“There isn’t a whole lot of damage to anything,” AAC senior vice president and COO Mark Greby said from the site. "I’ve seen worse-looking after a hurricane.”
At about 12:15 a.m. Monday, a three-stage solid fuel booster exploded four seconds into a flight intended to test a hypersonic glider for the Army. People in Kodiak city, about 30 miles away, report they saw or heard the explosion.
Pasagshak Road past the mouth of the Pasagshak River is closed until further notice, according to an announcement from the Alaska Department of Transportation & Public Facilities.
Department of Defense spokeswoman Maureen Schumann said debris from the rocket came down mostly on land, but no one was injured.
The launch site at Narrow Cape overlooks the entrance to Ugak Bay. AAC, which operates the state-owned facility, touts the vast, landless expanse of the Gulf of Alaska and Pacific Ocean stretching southward as a safety feature of launching rockets from Kodiak, minimizing the chance of debris causing damage downrange in the event of an accident.
The Coast Guard cutter Roanoke Island patrolled a safety zone south of the complex around the launch time and aircraft from Air Station Kodiak overflew the facility after the explosion, Coast Guard spokeswoman Petty Officer Third Class Diana Honings said.
Infrastructure near the launch pad includes the Spacecraft and Assemblies Transfer Building and the Integration Processing Facility. Buildings for launch control and maintenance stand more than two miles northwest of the pad.
“They’re all standing,” Greby said. “There is some skin damage.”
He said Department of Defense officials arrived in Kodiak Monday from Joint Base Elmendorf-Richardson near Anchorage to assess site safety.
“Then we’ll go out and do close assessment of the facility,” Greby said.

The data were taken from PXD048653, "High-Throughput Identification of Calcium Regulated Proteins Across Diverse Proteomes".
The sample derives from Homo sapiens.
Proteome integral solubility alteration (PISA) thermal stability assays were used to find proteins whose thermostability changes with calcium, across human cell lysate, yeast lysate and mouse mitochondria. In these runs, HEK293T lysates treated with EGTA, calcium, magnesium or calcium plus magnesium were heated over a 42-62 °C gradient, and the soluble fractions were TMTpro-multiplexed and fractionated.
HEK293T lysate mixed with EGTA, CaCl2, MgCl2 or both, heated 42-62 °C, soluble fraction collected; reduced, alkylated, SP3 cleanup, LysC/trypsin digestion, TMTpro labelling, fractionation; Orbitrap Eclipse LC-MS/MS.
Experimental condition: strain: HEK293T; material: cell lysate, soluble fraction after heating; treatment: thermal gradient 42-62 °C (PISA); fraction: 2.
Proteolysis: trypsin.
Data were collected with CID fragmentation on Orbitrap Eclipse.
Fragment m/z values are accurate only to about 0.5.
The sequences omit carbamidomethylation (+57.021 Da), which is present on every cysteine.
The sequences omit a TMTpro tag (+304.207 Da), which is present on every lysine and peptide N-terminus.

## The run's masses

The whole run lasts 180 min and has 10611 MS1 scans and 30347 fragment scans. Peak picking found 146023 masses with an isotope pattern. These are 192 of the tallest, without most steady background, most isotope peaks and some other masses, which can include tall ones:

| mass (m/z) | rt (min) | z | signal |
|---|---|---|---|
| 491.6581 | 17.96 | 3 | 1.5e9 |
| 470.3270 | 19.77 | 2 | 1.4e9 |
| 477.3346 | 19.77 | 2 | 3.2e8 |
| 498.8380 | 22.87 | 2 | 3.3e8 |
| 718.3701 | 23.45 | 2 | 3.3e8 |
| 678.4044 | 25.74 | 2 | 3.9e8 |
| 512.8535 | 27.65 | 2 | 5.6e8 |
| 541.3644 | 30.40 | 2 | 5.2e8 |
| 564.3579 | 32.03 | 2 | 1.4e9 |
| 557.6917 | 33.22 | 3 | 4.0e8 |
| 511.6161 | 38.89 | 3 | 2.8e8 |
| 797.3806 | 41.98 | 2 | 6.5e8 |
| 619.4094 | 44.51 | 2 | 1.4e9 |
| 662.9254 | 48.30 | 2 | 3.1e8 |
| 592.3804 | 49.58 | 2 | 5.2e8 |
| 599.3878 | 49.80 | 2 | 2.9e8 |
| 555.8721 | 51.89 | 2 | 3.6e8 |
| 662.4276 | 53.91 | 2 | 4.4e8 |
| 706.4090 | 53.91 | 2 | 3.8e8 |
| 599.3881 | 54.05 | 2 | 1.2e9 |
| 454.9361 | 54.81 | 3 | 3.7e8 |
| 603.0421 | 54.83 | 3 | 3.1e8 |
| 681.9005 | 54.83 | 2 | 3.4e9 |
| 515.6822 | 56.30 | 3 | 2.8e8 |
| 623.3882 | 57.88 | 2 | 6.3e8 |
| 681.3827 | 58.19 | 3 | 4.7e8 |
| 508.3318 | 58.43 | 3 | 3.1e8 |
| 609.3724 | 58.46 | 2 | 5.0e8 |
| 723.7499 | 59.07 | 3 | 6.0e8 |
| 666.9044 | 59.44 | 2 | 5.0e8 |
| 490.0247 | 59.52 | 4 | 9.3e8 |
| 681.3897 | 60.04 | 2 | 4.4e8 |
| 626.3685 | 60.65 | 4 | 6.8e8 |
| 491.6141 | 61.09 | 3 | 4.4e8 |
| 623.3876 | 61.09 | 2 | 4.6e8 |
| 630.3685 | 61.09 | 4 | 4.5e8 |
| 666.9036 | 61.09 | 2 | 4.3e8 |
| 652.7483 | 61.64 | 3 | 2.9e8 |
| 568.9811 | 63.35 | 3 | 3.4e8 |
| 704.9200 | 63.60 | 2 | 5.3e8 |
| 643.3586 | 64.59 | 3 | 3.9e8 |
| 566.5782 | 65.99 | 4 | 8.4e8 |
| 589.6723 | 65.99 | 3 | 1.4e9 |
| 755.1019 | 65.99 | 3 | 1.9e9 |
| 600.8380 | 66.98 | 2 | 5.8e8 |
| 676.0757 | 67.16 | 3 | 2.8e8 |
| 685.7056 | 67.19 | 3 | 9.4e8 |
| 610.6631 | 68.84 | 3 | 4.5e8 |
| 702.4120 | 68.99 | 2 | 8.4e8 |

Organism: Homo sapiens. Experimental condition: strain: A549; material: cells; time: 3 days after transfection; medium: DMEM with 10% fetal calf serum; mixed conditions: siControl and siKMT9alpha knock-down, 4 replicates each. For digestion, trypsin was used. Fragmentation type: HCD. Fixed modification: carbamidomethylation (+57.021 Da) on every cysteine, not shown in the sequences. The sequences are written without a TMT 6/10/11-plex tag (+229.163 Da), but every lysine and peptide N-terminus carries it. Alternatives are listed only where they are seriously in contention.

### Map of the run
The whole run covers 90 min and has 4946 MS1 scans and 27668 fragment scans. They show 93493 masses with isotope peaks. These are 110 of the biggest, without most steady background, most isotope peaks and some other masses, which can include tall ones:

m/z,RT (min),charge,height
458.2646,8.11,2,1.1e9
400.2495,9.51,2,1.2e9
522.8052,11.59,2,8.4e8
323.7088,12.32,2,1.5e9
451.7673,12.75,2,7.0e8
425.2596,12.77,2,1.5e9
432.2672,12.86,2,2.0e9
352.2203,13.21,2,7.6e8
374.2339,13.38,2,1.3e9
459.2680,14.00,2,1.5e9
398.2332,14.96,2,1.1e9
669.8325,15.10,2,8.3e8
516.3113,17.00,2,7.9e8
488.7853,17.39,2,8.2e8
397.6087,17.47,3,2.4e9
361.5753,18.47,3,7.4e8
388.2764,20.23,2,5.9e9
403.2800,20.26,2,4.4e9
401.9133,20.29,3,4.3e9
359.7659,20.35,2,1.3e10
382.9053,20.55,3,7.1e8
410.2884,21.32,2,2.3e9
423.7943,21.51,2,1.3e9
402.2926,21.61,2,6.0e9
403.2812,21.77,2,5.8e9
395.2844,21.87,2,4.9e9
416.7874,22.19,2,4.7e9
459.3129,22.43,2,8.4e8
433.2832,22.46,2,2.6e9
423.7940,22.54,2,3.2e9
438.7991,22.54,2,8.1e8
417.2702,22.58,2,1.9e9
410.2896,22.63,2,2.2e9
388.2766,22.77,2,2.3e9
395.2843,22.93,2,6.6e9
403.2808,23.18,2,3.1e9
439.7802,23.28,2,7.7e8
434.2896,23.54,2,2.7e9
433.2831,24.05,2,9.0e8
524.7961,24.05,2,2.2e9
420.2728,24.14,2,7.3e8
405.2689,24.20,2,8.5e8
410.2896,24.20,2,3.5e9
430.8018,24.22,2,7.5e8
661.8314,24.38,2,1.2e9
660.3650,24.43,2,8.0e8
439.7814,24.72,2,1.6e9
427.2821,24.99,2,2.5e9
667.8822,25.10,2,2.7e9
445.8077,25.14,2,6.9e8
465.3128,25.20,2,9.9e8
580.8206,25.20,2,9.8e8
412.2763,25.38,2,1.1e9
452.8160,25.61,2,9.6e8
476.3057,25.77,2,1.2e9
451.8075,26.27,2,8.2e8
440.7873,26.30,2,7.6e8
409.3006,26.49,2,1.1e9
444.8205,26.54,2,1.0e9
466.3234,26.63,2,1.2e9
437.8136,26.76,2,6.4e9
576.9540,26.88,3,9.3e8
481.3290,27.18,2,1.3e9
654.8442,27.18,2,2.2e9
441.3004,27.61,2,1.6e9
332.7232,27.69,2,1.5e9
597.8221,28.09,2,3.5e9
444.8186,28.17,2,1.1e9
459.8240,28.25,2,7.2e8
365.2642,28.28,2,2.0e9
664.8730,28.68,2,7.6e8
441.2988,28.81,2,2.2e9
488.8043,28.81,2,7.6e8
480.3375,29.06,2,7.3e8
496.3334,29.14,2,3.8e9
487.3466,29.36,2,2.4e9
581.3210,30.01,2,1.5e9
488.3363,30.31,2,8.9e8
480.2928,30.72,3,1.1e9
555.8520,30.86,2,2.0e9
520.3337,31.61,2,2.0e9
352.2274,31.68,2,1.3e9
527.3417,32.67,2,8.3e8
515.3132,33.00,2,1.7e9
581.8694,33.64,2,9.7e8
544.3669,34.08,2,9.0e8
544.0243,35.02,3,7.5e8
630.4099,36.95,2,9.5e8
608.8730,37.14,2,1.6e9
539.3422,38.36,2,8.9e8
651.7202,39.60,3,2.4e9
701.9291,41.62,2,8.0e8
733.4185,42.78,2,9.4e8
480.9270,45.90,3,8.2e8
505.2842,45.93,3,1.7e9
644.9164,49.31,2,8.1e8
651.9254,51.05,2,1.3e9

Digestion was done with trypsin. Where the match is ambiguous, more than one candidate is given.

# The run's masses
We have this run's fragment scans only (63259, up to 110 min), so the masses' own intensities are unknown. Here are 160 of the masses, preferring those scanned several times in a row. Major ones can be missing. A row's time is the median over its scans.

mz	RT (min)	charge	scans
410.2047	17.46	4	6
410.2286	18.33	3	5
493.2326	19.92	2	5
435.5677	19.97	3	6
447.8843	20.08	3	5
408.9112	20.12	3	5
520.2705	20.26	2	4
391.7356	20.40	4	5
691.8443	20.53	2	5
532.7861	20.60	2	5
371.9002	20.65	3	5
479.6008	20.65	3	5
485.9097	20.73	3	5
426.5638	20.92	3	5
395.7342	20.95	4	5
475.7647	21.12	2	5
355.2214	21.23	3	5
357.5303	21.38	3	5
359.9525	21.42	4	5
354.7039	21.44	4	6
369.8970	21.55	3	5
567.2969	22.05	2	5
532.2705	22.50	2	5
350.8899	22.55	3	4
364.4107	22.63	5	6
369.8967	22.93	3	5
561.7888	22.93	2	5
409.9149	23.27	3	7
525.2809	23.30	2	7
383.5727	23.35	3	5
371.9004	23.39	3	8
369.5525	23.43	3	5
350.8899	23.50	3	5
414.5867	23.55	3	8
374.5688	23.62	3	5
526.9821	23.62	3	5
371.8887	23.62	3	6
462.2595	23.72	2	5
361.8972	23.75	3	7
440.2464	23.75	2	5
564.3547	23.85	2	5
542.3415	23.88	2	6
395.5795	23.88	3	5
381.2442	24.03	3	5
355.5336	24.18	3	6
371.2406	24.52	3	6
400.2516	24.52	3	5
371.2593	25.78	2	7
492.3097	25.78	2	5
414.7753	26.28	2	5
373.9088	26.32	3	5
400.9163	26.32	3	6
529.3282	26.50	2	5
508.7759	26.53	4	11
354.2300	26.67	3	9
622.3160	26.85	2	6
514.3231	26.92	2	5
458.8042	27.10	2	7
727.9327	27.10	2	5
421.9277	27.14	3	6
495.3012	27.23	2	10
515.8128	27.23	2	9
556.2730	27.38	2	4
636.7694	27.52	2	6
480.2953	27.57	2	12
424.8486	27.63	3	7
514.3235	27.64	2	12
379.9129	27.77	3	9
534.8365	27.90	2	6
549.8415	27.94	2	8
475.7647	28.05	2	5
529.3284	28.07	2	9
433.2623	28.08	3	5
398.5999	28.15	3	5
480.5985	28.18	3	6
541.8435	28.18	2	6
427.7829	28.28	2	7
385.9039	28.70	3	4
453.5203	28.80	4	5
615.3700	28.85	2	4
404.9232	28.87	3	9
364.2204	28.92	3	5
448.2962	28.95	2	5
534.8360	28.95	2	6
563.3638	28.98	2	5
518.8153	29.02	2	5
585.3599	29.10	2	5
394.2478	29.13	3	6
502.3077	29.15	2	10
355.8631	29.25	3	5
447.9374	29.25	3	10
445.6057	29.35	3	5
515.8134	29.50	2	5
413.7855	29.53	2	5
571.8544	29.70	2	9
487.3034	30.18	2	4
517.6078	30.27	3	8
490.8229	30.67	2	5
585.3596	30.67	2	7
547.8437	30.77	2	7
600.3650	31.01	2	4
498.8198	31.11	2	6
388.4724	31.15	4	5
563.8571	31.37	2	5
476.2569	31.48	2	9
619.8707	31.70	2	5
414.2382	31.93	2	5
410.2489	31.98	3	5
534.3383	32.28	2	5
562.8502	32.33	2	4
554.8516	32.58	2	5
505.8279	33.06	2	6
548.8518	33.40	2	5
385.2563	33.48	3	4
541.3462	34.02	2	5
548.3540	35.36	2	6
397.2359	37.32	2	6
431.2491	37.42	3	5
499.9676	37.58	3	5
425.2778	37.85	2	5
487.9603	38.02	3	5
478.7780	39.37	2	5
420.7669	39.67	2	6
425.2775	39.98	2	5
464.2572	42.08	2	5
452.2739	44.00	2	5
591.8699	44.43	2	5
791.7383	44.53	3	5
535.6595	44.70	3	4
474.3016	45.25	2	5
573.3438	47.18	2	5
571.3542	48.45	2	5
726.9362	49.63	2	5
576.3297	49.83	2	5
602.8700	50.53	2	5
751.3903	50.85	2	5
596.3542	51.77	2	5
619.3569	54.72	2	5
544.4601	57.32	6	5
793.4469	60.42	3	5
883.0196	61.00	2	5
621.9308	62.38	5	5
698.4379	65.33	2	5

He said investigation of the incident will involve “a couple layers.”
“There’s a whole lot of data to gather,” he said, but could not tell whether solid debris would be moved any time soon.
Schumann said the investigation may last several months before a cause for the accident is determined. Witnesses said the rocket appeared to abruptly change direction after lift-off, and a press release from the Army indicated launch controllers detonated the rocket as a public safety measure.
Among those sifting through the data will be a “failure review board,” an independent panel including representatives from the Army, the Navy, the Missile Defense Agency and the New Mexico-based Sandia Aerospace Corp.
“We’ll certainly augment that with other organizations and experts as the investigation unfolds,” she said.
Federal Aviation Administration, the civilian agency charged with investigating aircraft accidents, had received no official notice about the incident by Monday afternoon, an FAA official in Anchorage said.
The launch vehicle that apparently failed was decommissioned Navy equipment, Schumann said.
The payload was an experimental glider for the Advanced Hypersonic Weapon program of the Army Space and Missile Defense Command. It was meant to boost into the upper atmosphere, then fly at speeds exceeding Mach 5 to come down in the Marshall Islands. It would use a flatter flight trajectory than a purely ballistic missile covering the same course, according to an Army animation.
Schumann said the possibility of repeating the failed glider test depends on program needs and tests of many components of the proposed weapon system, including boosters, hypersonic bodies and warheads.
“The results of those tests — whether a success or failure — inform future schedules,” she said.
Greby said AAC has no other launch customers in the pipeline for the next 12 months, although that could change. The last rocket launch from Kodiak took place in September 2011.
AAC’s board of directors will hold its previously scheduled quarterly meeting Thursday at the Best Western Kodiak Inn. At least part of their meeting will be open to the public, starting at 9 a.m.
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